Prince, 15, hung herself Jan. 14. Charges filed on March 29 against the high school students ranged from criminal harassment and civil rights violations to stalking and statutory rape. When filing the charges, Northwestern District Attorney Elizabeth Scheibel said Prince had been subjected to a nearly-three month campaign of "verbally assaultive behavior and threats of physical harm."

Scheibel said her investigation determined the abuses were "common knowledge" among school administrators.

According to the Associated Press, an anti-bullying consultant said she'd advised parents and officials at Prince's school months before Prince hanged herself but that the officials didn't follow her advice. Barbara Coloroso told CBS's "The Early Show" that South Hadley schools "had policies, but the procedures need to be toughened up."

It's tempting to view this tragedy as remote, an isolated occurrence. But I know that bullying takes place here in Lake County schools -- and, that, moreover, school officials look the other way.

Consider a child who, when taunted on the playground, was told by an aide to go somewhere else. A child whose teacher told the child and her tormentor to work things out between themselves.

In response when hearing these accounts, I could only ask, "What is wrong with these people?" Exactly what is it going to take, to make our schools take bullying seriously?

If a bullied child later lashes out with violence, will school officials accept their share of the blame for having withheld earlier support? Should someone submit a claim for psychiatric costs to treat Complex PTSD that was based upon long-term bullying?

One Lake County district had to settle in a lawsuit brought by the American Civil Liberties Union because of abuse directed against a student for his perceived sexual identity. There are still Lake County students who face similar abuse.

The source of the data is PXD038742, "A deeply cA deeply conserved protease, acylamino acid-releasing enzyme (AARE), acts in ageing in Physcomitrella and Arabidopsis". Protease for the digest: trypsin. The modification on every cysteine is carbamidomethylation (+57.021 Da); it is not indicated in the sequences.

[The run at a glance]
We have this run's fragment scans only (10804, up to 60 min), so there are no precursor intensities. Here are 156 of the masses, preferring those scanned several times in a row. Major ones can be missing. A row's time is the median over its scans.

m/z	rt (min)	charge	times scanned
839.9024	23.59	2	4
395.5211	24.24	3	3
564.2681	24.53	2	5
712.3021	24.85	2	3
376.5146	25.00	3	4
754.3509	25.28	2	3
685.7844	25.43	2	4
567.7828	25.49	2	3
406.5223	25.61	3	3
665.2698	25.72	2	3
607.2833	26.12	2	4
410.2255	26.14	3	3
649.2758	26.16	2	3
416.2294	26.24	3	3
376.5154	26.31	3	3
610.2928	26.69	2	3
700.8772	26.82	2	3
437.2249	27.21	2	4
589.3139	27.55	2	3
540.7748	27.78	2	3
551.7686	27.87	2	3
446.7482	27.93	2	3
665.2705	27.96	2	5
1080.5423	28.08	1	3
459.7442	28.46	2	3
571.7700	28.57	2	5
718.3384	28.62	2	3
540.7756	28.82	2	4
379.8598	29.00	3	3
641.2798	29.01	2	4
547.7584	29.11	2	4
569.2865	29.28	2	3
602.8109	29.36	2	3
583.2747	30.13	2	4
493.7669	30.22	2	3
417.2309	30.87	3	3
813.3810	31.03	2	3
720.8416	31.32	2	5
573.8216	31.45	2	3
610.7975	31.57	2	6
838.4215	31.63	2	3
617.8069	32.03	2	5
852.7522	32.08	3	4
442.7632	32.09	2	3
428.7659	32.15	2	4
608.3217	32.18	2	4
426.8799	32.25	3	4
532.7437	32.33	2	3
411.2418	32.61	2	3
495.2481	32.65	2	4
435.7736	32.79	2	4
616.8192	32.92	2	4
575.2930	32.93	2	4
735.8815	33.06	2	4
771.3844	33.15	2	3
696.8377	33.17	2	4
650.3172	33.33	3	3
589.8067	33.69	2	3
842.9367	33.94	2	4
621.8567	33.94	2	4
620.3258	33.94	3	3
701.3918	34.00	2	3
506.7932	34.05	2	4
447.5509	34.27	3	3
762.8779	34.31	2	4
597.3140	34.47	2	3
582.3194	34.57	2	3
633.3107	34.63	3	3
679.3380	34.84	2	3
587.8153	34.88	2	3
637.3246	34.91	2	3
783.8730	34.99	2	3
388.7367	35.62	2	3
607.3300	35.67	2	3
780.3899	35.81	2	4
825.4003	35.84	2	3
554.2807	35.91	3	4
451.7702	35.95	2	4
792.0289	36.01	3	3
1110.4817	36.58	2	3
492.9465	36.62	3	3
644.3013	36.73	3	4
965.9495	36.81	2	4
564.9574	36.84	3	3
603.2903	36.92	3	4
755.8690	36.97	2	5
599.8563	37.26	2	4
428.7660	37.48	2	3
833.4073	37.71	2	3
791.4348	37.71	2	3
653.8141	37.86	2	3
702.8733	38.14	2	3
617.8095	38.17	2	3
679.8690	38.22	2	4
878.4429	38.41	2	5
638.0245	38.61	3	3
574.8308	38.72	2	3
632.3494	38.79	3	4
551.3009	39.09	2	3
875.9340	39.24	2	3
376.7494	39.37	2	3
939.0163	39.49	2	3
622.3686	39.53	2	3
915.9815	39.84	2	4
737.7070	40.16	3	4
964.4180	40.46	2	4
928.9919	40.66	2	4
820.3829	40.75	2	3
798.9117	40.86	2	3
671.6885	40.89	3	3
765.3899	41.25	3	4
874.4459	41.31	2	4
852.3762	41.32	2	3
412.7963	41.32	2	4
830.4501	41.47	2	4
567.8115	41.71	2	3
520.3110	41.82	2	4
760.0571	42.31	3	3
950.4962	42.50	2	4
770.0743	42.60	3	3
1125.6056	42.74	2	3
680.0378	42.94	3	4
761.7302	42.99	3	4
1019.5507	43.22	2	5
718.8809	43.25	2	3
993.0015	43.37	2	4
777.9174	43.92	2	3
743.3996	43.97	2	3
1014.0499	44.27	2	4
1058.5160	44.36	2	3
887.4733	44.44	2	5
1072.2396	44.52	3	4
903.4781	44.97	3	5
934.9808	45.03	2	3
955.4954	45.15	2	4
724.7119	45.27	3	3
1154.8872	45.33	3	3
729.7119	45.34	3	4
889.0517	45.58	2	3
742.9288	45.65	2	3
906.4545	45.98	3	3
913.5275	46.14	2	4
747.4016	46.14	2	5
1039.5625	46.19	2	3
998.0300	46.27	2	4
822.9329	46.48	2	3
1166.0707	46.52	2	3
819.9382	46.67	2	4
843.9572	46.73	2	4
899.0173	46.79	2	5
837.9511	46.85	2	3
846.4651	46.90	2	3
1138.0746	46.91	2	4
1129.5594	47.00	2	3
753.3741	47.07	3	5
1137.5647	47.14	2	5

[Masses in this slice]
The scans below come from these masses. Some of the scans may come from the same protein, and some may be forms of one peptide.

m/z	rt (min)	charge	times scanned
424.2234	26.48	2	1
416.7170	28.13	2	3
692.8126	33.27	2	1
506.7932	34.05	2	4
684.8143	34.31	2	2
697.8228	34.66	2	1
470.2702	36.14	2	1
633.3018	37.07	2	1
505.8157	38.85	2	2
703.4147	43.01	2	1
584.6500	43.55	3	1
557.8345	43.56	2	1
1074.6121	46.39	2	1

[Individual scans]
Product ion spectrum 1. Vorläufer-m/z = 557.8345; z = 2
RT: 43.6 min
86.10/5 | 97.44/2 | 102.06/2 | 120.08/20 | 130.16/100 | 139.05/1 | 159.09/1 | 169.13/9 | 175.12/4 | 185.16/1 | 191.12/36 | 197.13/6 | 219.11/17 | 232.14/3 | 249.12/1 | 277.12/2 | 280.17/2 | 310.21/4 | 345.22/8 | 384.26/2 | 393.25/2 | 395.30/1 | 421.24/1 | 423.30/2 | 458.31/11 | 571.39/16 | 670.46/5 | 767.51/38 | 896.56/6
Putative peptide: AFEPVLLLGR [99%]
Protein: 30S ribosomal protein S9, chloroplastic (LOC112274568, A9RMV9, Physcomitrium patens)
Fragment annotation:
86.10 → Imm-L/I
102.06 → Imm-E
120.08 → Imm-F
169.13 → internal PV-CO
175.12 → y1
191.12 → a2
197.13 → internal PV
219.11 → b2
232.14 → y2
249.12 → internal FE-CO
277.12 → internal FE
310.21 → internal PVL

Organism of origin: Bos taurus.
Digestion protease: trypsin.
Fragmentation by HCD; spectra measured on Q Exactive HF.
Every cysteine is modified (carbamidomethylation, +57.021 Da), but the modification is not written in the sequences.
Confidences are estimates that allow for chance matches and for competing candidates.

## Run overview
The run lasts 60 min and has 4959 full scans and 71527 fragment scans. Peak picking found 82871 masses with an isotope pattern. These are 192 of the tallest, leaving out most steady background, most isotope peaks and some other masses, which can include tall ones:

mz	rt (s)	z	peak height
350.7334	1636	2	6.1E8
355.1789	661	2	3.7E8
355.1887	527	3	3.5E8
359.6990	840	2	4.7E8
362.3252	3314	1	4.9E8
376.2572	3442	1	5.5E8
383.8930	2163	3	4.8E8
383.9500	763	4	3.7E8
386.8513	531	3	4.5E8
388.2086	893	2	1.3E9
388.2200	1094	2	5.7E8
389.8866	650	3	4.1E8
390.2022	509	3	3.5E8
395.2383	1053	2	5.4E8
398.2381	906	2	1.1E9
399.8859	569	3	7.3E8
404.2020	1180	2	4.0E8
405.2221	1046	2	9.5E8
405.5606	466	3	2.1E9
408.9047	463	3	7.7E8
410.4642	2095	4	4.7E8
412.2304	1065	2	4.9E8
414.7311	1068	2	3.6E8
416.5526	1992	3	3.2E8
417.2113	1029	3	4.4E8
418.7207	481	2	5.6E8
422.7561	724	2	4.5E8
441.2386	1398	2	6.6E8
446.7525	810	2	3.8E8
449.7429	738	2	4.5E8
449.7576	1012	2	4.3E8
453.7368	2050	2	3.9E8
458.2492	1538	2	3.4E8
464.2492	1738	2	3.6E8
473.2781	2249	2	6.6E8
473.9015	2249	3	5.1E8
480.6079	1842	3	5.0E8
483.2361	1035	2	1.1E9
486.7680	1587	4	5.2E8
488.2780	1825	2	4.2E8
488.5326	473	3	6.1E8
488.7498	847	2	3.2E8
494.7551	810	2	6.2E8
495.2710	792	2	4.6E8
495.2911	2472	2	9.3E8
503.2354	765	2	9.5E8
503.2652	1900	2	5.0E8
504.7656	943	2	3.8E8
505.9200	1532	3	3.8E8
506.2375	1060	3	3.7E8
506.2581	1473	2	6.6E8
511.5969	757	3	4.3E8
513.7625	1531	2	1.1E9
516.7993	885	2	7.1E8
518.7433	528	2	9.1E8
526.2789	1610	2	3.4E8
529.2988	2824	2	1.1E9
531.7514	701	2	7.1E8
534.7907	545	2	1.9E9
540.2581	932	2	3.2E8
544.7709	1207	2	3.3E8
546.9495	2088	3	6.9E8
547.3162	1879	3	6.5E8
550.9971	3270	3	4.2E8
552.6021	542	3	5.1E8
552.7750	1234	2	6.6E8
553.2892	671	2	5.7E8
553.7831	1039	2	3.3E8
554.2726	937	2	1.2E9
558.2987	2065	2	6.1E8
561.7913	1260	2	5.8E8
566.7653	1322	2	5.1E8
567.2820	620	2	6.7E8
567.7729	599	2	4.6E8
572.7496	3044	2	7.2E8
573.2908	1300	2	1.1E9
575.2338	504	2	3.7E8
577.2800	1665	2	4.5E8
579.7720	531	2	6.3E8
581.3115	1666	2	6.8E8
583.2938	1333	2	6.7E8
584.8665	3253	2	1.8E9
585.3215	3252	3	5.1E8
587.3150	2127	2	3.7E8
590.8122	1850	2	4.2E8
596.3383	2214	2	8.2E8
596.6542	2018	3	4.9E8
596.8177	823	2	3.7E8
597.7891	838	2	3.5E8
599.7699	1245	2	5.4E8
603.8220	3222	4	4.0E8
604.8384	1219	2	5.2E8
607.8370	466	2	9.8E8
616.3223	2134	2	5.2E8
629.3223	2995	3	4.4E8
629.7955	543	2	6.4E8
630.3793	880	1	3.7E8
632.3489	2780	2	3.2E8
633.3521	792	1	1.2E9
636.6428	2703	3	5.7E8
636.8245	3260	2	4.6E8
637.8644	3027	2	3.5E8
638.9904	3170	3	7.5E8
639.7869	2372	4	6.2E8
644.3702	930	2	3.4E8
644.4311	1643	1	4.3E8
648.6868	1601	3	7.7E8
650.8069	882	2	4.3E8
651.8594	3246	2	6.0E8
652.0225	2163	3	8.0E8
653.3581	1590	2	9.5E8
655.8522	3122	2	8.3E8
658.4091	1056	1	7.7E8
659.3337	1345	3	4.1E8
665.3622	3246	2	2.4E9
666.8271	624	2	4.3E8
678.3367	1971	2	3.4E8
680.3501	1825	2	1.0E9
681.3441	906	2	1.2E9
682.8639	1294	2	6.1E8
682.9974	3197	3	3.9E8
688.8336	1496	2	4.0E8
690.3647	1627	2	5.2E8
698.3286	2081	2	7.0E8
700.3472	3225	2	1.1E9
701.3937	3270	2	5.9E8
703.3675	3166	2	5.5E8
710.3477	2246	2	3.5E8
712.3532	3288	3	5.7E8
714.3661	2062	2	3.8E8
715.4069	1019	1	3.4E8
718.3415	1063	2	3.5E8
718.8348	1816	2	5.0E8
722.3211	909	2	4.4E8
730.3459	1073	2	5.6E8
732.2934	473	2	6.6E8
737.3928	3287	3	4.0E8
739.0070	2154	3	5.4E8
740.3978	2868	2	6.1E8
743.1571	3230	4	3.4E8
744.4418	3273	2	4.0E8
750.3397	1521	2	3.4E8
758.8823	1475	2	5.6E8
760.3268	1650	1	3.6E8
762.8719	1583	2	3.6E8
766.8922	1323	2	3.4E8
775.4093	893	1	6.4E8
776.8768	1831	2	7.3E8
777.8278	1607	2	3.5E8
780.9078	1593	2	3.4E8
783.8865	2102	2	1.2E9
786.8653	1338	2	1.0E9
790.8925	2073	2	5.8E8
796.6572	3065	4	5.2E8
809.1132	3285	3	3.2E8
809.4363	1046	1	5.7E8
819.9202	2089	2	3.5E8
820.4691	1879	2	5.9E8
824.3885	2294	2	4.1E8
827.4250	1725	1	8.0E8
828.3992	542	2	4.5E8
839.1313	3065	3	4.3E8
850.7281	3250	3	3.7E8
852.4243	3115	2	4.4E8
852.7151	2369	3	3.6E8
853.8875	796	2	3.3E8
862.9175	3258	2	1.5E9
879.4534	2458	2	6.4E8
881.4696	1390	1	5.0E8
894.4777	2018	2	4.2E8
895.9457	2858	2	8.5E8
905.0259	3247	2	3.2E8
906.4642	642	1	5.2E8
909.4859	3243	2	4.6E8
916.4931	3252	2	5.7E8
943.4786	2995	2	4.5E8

I believe from first-hand experience that schools create the settings in which bullying is allowed to flourish. Even though the teachers weren't involved in the name-calling, the shoving and the systemic rejection that I endured from kindergarten on, I believe that teachers and administrators allowed this school culture to exist.

One teacher actively promoted it. When asking her students to join hands in a circle, she kept a supply of combs on hand. To children like me, with whom my classmates did not want to take hands, she gave a pair of combs -- one for each child on either side, who could then grasp the other end of the comb.

Please understand that these teachers of mine were otherwise well-meaning and decent, with the exception of the lady with the combs. She was evil incarnate to my elementary-school mind. But never-the-less, these well-meaning people put me on display as a school-wide outcast when, in PE, they had the most popular children choose sides for athletic teams.

I don't remember any attempts to quell bullying other than asking me to explain "how I felt" in front of the class.

I am grateful for tolerant officials who at least abstained from punishing me when I acted out from stress. The exterior wall of the principal's office bore visible signs of my rage -- black marks from my kicking it.

It angers me that, almost 25 years after I graduated from high school, bullying still takes place. It angers me, too, that programs exist such as "Challenge Day" and some administrators don't see a need to promote a school culture of acceptance. I only wish there had been a "Challenge Day" when I went to school.

The Konocti district uniquely has an anti-bullying policy in place. Board Policy 5131, "Conduct," explicitly prohibits: "Harassment of students or staff, including bullying, intimidation, so-called 'cyber-bullying,' hazing or initiation activity, ridicule, extortion, or any other verbal, written, or physical contact that causes or threatens to cause bodily harm or emotional suffering."

The policy requires that processes be established whereby complaints can be submitted anonymously.

"Complaints of bullying or harassment shall be investigated and resolved in accordance with site-level grievance procedures specified in AR 5145.7 -- Sexual Harassment." That is, any school employee to whom a complaint is made, must report it within 24 hours to the school principal or designee. Any school employee who observes an incident of bullying, is required to report it, whether or not the victim files a complaint.

How easy would it be for other districts to adopt -- and then enforce -- a similar policy. I hope that discussions of district consolidation present opportunities to do just that, instead of focusing upon how much money can be saved. Any discussions of consolidation must include zero tolerance for bullying at all Lake County schools.

Published April 6, 2010 in the Lake County Record-Bee